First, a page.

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Chronology of the Residency Program

First Year

The R-1 is assigned to general surgery for five to six months and to the emergency trauma center at Harborview for one or two months. Experience in the burn center and in cardiothoracic, pediatric, orthopedic, urologic, and neurologic surgery completes the year. When on general surgery, the R-1 serves on a team with medical students and three or four senior surgical residents. Responsibility focuses on initial evaluation and on pre- and post-operative care. The R-1 assists in operations on his/her patients and performs appropriate operative procedures. View a copy of the 2011-12 R1 rotation schedule (PDF).

Second Year

The R-2 concentrates on the fundamentals of critical care, with primary responsibility in the ICU's and in the Harborview Emergency Trauma Center. Rotations on various other services, such as transplantation, surgical oncology, surgical consult service, and cardiac surgery broaden this experience. The R-2 performs operative procedures appropriate to that level of training. View a copy of the 2011-12 R2 rotation schedule (PDF).

Third Year

The R-3 spends the year in general surgery at the VA and University of Washington Medical Center where advanced laparoscopy and bariatric surgery is the focus. A rotation as a senior fellow in medical gastroenterology augments the R-3's knowledge and expertise in upper and lower GI endoscopy. On the trauma surgery services the R-3 has their first experience with primary responsibility for leading a team under the direction of a chief resident. This leadership role is reinforced on the burns/plastic service, transplant and pediatric surgery where the R-3 is the senior resident. A community hospital rotation at the Everett Clinic/Providence-Everett Hospital completes the year. The R-3 performs major operations under close supervision. This early acquisition of technical ability permits a shift of emphasis in later years to the refinement of diagnostic sense, clinical and operative judgment, teaching and investigative skills. View a copy of the 2011-12 R3 rotation schedule (PDF).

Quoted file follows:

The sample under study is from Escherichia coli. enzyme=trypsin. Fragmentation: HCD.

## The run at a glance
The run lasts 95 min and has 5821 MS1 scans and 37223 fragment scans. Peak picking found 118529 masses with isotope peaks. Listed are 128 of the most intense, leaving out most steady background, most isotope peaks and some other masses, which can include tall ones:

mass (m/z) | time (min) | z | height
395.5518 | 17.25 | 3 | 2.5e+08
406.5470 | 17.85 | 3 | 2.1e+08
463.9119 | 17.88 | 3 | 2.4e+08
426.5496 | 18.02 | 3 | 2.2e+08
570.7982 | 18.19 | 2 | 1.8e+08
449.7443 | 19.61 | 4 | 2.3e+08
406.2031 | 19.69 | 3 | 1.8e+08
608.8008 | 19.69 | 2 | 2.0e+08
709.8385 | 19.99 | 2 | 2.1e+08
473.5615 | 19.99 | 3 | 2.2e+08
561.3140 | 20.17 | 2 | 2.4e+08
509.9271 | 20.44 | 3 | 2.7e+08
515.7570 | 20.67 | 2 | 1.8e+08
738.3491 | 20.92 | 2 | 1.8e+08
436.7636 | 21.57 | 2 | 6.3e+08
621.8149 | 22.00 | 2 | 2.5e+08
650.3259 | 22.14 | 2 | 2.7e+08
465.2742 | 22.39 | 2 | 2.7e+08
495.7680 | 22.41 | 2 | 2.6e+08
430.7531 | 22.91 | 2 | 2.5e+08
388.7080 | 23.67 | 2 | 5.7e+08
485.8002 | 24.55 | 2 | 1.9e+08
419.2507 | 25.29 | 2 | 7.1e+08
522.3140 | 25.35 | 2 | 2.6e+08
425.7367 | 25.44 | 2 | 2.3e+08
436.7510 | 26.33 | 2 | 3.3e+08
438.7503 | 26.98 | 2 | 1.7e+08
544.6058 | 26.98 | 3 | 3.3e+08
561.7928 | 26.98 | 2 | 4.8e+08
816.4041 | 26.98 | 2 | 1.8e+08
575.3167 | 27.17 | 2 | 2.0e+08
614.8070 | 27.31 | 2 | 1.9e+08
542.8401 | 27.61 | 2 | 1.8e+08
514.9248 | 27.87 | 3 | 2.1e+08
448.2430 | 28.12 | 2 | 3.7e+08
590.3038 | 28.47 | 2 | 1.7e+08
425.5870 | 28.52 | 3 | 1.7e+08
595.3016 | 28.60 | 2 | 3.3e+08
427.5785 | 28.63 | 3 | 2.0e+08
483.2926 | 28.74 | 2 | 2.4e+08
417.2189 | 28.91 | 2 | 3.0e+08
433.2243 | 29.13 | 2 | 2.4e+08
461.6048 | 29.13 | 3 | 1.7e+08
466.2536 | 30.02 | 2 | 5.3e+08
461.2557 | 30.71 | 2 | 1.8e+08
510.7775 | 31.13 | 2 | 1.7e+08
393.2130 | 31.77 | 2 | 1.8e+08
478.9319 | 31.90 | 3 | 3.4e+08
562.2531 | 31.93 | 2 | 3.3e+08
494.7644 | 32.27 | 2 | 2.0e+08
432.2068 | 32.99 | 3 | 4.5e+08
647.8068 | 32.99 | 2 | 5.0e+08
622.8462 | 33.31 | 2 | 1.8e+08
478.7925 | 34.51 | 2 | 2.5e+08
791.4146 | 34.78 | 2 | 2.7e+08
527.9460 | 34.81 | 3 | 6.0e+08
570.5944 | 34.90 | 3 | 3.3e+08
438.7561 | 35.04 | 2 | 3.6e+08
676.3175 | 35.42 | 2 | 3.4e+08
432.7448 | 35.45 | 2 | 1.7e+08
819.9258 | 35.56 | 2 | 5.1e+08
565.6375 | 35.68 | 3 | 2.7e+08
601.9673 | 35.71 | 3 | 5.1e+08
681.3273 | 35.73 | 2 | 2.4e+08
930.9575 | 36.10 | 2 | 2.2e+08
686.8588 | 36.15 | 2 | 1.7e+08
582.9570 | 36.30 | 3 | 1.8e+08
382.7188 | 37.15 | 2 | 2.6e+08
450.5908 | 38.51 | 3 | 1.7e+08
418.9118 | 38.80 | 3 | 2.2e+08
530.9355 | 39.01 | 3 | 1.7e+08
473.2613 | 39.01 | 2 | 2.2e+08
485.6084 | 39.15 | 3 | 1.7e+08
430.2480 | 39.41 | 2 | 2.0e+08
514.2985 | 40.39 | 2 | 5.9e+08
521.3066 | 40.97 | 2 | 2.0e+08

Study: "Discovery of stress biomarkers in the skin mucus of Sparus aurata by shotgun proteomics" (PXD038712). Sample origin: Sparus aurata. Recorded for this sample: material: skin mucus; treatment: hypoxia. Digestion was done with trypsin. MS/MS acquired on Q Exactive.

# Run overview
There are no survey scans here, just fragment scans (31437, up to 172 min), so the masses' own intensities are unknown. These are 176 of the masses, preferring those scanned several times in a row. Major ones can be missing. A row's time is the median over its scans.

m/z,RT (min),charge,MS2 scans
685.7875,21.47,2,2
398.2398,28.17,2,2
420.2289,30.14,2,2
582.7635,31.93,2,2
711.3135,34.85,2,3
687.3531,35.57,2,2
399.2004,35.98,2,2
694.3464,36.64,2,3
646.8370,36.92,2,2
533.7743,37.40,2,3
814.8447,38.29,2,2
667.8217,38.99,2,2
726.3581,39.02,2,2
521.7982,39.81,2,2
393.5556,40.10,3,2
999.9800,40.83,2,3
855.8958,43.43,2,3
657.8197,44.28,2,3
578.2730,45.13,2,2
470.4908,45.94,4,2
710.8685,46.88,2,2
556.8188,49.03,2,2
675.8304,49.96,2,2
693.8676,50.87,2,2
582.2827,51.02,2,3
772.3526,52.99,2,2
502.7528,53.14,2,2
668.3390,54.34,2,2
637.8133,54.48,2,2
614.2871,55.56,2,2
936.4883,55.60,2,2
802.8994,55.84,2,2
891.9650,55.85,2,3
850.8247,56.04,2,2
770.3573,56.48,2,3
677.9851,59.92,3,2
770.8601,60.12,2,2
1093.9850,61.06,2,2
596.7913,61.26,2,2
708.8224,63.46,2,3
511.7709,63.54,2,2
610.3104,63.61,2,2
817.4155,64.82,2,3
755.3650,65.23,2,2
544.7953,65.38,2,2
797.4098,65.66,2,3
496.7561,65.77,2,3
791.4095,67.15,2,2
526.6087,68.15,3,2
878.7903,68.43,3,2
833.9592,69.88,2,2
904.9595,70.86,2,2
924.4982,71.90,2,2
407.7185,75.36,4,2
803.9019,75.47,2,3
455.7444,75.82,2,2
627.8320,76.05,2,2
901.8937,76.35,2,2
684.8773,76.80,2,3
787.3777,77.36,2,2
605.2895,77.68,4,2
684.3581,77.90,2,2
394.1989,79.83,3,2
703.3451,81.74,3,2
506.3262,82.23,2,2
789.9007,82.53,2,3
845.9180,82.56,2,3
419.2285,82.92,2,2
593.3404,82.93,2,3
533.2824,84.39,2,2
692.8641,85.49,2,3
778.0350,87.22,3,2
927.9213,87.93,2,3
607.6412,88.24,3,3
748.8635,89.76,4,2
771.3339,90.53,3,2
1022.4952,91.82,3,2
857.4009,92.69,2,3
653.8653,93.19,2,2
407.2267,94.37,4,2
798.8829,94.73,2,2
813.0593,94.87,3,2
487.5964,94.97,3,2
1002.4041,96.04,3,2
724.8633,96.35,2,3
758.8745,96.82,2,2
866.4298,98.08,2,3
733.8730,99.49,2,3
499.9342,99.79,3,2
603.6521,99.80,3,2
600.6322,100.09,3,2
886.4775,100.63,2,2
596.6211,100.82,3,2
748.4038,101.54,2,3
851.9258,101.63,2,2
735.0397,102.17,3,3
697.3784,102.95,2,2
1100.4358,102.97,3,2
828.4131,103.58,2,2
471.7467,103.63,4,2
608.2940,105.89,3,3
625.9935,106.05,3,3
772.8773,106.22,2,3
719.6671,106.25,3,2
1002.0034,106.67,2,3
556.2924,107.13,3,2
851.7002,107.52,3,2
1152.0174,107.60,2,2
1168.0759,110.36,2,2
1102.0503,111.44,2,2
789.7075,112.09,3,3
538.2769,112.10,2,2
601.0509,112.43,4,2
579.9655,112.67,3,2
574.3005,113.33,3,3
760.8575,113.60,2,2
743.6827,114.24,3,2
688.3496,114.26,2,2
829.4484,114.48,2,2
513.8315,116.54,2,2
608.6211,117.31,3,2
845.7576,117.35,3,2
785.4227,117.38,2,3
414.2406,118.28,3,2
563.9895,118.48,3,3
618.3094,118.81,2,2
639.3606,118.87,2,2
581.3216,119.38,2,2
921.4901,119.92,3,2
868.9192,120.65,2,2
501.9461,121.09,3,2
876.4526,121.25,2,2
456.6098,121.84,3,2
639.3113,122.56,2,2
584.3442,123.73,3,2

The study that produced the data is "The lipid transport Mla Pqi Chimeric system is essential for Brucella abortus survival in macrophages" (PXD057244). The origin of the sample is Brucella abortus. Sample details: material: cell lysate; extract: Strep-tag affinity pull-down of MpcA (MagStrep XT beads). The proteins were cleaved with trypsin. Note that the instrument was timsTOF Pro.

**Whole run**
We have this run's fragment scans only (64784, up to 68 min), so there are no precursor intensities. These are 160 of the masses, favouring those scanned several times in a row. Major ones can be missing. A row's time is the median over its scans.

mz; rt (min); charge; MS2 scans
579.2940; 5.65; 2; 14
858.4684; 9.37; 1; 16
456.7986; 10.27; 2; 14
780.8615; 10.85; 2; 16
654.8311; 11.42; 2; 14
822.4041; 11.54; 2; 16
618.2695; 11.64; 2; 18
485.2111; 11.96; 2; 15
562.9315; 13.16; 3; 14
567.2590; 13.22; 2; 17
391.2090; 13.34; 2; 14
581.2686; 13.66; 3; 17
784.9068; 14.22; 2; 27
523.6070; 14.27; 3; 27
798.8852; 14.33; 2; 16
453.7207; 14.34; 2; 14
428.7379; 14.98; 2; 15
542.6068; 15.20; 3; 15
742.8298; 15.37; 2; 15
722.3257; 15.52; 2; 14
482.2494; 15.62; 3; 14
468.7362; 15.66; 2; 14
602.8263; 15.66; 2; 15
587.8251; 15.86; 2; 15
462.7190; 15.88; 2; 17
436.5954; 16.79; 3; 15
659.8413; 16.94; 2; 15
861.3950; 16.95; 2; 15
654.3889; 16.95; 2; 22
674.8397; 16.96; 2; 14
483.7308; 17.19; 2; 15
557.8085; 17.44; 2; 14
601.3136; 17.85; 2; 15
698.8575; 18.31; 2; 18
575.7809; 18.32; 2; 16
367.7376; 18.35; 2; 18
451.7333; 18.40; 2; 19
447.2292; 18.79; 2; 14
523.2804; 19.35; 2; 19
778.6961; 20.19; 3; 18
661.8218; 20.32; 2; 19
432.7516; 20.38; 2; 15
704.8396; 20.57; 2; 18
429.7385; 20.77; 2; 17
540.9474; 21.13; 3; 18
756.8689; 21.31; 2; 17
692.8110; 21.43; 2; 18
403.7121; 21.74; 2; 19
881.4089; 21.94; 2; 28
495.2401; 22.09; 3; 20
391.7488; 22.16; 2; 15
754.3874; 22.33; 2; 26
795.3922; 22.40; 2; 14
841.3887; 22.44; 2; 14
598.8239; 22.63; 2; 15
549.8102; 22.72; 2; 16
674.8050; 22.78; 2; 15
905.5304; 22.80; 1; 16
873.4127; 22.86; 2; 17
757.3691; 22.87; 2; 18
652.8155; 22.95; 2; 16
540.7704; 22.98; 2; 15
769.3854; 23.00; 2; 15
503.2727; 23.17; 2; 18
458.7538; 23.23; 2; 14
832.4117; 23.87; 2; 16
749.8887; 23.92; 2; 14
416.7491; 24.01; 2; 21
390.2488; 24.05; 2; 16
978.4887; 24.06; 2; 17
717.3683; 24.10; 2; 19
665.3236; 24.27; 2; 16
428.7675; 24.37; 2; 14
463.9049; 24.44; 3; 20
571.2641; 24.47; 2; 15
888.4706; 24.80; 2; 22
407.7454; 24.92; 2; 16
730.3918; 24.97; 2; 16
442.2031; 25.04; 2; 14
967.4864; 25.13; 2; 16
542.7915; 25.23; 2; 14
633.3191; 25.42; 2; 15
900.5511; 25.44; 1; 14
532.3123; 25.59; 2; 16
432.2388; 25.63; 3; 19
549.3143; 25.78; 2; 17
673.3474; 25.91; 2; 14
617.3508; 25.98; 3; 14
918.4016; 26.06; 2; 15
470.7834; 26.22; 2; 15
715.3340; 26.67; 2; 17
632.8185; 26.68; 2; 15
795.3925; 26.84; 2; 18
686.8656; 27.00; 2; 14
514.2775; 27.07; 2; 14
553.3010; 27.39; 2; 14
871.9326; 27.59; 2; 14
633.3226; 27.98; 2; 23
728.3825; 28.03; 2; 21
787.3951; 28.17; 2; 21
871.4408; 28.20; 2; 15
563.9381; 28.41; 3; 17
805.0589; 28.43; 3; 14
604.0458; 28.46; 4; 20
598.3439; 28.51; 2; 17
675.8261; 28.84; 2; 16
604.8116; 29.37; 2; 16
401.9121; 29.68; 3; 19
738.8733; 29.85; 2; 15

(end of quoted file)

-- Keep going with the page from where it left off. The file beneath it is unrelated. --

Fourth Year

With the operative experience and surgical maturity gained during the R-3 year, the R-4 fine tunes their knowledge and technical skills on both general surgery and subspecialty services. Rotations on general surgery, advanced GI and hepatobiliary surgery, surgical oncology and advanced laparoscopic surgery at UWMC, and vascular and thoracic surgery at the VA and HMC provide meaningful and rewarding clinical experiences. View a copy of the 2011-12 R4 rotation schedule (PDF).

Fifth Year

The Chief resident year provides major responsibility in patient care, teaching, and administrative areas. They perform the most complex operative procedures, and assume responsibility for the operative and supportive care of all surgical patients on the team. Chief residents enjoy a significant amount of decision-making latitude in the context of appropriate attending staff supervision. As leaders in the program, they also participate extensively in teaching students and residents, clinical investigations, and in departmental and service administrative matters. View a copy of the 2011-12 R5 rotation schedule (PDF).